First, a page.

Yesss (Taraji P. Henson) is an algorithm that determines the trending videos on BuzzzTube in Ralph Breaks the Internet.
© 2018 - Walt Disney Studios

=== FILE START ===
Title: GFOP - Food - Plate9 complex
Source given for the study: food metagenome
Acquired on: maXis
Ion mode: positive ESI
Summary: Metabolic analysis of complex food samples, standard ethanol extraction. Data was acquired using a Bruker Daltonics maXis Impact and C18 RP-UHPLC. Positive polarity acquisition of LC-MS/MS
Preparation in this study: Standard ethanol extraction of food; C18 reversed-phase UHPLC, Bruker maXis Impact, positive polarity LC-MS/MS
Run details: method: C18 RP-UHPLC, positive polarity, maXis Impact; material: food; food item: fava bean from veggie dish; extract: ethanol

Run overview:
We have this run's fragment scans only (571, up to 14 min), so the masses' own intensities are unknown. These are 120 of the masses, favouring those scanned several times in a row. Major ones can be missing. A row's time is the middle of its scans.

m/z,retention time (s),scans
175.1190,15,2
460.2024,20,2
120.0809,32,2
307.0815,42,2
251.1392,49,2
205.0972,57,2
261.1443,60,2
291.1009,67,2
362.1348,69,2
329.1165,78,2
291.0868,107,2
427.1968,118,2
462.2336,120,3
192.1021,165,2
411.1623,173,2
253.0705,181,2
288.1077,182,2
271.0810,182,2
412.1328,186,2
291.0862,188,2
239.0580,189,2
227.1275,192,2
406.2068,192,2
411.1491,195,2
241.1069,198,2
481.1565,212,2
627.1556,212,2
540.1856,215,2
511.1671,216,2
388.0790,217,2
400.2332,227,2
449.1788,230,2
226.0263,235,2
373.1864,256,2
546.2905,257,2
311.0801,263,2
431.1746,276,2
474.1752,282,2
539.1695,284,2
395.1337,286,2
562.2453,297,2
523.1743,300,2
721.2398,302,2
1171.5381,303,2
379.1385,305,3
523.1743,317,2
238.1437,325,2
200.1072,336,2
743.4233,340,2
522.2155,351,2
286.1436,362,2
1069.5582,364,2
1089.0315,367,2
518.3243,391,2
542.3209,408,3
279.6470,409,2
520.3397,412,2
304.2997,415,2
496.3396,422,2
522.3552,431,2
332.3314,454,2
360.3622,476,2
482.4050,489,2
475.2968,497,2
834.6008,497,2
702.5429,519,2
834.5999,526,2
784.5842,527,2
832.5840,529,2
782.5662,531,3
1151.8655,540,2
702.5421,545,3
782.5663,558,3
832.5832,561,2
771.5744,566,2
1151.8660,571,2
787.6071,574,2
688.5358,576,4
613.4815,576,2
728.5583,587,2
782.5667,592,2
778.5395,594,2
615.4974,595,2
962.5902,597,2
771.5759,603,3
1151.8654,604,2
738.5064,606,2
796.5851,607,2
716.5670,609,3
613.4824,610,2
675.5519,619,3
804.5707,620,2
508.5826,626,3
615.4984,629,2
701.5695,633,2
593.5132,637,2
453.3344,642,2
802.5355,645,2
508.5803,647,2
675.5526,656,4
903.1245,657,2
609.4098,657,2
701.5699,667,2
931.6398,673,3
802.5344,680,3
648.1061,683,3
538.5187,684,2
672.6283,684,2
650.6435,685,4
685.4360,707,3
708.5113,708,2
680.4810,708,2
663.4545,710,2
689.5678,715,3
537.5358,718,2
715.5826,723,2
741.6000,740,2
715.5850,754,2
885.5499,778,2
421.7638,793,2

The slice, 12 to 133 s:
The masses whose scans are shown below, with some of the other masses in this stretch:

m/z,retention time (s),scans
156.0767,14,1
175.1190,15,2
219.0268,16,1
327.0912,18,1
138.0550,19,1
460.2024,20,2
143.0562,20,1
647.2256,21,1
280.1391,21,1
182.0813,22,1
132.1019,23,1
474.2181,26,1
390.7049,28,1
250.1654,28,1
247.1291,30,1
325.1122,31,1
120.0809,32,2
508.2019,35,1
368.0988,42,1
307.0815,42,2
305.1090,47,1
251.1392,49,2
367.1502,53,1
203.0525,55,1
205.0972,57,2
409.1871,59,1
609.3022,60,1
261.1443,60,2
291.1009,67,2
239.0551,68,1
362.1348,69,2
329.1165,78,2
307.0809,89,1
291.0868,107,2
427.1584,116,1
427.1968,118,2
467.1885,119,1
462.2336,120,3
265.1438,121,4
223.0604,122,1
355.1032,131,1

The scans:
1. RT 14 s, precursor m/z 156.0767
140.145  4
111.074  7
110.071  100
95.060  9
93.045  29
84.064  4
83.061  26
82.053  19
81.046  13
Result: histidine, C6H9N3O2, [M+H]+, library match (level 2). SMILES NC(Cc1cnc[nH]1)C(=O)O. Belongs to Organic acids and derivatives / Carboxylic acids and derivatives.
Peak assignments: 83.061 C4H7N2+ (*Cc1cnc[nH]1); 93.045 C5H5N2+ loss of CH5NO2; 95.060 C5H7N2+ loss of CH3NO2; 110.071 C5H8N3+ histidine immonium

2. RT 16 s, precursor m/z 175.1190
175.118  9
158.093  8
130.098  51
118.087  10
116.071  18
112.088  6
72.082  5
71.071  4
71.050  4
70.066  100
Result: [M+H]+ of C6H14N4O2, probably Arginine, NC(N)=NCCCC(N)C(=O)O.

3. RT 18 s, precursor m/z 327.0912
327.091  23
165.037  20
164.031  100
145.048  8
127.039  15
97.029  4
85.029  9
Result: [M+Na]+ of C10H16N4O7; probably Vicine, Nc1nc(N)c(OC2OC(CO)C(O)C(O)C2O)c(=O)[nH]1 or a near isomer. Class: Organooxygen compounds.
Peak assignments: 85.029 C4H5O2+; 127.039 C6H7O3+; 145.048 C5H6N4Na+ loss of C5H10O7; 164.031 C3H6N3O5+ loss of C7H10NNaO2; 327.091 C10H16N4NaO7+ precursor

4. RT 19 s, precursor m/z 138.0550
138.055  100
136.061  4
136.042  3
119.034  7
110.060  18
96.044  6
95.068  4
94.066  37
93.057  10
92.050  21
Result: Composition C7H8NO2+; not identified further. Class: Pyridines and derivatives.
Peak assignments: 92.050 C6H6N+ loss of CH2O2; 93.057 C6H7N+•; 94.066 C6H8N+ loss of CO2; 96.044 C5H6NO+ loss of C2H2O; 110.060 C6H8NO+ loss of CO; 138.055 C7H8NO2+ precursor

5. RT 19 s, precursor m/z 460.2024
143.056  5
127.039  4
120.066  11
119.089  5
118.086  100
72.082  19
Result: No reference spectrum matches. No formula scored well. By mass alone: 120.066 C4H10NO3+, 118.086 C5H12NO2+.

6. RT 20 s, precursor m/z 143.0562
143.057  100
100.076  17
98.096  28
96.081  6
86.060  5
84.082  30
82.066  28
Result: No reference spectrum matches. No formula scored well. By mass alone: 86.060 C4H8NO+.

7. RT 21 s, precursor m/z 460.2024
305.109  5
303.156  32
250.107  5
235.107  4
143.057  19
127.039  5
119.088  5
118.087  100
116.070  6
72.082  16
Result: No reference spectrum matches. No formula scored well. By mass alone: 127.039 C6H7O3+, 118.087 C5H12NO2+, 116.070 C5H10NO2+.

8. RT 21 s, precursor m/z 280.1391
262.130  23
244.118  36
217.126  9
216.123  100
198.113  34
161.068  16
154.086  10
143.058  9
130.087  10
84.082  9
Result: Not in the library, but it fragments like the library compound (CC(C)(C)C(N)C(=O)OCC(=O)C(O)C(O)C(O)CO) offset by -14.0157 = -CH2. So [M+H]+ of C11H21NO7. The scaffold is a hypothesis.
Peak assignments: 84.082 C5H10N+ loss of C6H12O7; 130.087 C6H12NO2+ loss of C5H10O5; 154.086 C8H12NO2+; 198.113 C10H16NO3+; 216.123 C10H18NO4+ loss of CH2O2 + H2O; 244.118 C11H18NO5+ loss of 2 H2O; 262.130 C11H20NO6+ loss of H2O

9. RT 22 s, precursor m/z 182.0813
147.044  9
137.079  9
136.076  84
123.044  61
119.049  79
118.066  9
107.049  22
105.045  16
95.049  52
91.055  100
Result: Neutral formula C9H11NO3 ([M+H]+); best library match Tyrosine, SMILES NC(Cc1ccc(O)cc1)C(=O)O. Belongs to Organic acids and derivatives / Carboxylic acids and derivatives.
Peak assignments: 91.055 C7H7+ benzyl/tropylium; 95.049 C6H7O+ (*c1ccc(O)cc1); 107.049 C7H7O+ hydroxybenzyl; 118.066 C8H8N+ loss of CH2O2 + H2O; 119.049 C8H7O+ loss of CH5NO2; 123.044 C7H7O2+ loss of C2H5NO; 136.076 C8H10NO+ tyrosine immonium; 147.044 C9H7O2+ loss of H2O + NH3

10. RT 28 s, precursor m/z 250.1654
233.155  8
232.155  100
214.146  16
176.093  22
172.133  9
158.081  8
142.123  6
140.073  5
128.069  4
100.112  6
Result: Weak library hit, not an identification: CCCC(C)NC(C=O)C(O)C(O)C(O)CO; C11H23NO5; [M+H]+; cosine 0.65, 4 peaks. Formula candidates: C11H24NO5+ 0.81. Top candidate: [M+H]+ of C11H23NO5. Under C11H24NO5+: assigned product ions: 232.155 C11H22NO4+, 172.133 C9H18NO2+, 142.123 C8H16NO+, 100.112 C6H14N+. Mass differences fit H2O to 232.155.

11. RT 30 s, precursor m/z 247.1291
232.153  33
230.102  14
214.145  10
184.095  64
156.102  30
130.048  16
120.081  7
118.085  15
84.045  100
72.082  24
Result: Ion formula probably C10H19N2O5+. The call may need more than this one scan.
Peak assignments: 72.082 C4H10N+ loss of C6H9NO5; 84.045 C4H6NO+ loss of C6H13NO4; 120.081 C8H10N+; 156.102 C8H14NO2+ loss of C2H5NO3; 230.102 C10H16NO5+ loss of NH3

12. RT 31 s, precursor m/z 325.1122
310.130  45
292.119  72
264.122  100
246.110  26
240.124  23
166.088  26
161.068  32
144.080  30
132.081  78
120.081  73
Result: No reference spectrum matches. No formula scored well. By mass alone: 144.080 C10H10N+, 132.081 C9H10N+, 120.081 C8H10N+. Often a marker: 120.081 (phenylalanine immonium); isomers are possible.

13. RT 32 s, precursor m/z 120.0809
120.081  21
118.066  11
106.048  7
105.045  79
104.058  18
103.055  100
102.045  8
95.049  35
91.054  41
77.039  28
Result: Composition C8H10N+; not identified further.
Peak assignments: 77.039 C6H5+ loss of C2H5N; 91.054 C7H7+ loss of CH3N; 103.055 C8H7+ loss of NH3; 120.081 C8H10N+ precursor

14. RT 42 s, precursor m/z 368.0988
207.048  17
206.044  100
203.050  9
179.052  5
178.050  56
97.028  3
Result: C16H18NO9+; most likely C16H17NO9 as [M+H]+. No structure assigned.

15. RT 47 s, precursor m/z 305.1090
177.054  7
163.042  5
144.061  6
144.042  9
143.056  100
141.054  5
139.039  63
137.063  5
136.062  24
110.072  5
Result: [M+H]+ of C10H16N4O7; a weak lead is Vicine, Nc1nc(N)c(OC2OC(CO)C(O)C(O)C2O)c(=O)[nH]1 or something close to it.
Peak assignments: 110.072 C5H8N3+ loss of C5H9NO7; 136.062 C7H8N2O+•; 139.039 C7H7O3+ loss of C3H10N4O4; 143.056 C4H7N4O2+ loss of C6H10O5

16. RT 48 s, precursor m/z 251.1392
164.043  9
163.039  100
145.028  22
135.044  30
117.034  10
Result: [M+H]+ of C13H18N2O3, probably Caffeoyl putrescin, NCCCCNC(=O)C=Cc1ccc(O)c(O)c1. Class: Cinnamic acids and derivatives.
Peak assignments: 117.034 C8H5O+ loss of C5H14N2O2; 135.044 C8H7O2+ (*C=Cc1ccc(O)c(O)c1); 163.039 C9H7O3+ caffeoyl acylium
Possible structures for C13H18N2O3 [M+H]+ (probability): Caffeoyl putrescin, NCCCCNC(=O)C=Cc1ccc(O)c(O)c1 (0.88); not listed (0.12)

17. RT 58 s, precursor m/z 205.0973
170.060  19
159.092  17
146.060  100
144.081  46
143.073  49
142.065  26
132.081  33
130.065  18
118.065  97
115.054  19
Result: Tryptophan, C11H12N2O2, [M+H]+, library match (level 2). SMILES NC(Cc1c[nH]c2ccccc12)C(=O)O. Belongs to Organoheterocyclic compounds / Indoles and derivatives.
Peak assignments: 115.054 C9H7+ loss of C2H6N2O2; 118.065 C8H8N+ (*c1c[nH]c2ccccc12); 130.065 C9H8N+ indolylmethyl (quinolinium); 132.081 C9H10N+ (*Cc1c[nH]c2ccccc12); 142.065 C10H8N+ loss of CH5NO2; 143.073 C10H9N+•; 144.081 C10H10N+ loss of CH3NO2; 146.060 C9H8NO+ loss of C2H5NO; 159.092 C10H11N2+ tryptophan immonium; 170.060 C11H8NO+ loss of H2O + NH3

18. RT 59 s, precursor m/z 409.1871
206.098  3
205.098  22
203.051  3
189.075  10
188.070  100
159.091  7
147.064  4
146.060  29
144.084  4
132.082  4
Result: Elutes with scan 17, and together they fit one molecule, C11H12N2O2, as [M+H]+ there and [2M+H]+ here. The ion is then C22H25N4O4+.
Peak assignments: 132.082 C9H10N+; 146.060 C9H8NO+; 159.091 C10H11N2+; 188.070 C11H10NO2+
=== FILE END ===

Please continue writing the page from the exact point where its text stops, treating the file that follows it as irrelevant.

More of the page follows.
On the other side of the whole internet premise, the world it creates, and the timely themes it touches upon Ralph Breaks the Internet is also a layered metaphor that could resonate with multiple kinds of relationships whether it be parent to child, significant other to significant other, or-as is most obvious given the film's example-that of a friendship. As hinted in the previous paragraph, Ralph becomes consumed in retaining his relationship with Vanellope despite her inclinations to move forward with her life; to move on to something new outside of their arcade. The film more explicitly deals in the nature of how different individuals deal with change within these relationships while reinforcing the ideas that there is validity in your own goals even if they may not match what authority figures or those who love you want for you. This is an admittedly dangerous line for the film to walk as there are no doubt cases in which this will be taken the wrong way, but as much as it seems the movie might suggest doing what you want no matter the objections, it is sure to emphasize the specific line of thought that is doing what you know is right for you rather than simply doing something because it goes against what superiors want for you; more a "follow your own path" ideal than anything, but within the circumstances of a relationship that undoubtedly mirror what large portions of the audience have experienced-whether it be groups of tween friends who are hearing this sermon for the first time or new parents (such as myself) who need gentle reminders that we can't hover over and control every aspect of our children's lives. Furthermore, Ralph Breaks the Internet doesn't just use this new world of the internet to drive the plot forward, but rather-especially as the film enters the crux of the second act and on through to the third-the film becomes more about the roles the characters are playing in each other's lives than it does the roles they are playing in the movie. While the steering wheel is what both Ralph and Vanellope are after, it is not what either of them actually gain. Rather, Ralph is struck by these tendencies he didn't even realize he was exuding and while his actions may come off as negative what is more magical and slyly intelligent about the film than any self-aware reference is how well the sequel actually builds off the development of Ralph in the first film. In Wreck-it Ralph, Ralph was a guy who'd been labeled as one thing his entire life and was tired of the stereotype. In going through the journey Ralph did in the first film he was able to find comfort not only in who he was, but in these new relationships that confirmed-for him-that he was more than just a villain, that he wasn't a "bad guy". And so, it's understandable that Ralph would fear losing something that he's just recently obtained or that he would (literally) become self-destructive in an effort to maintain this new normal. That Ralph Breaks the Internet culminates with our titular hero not so much acting like a hero, but learning that his needy, greedy, and self-destructive tendencies are pushing his friend further away rather than keeping her close is bold. To go a step further and illustrate that Ralph has to fix his own insecurities in order to allow Vanellope to follow her path and ultimately feel best about who he is not because he got what he wanted, but because he did the right thing in allowing his friend to be happy makes this equally inventive sequel that strives to say more than, "Hey! Look! It's the internet!" that much more meaningful.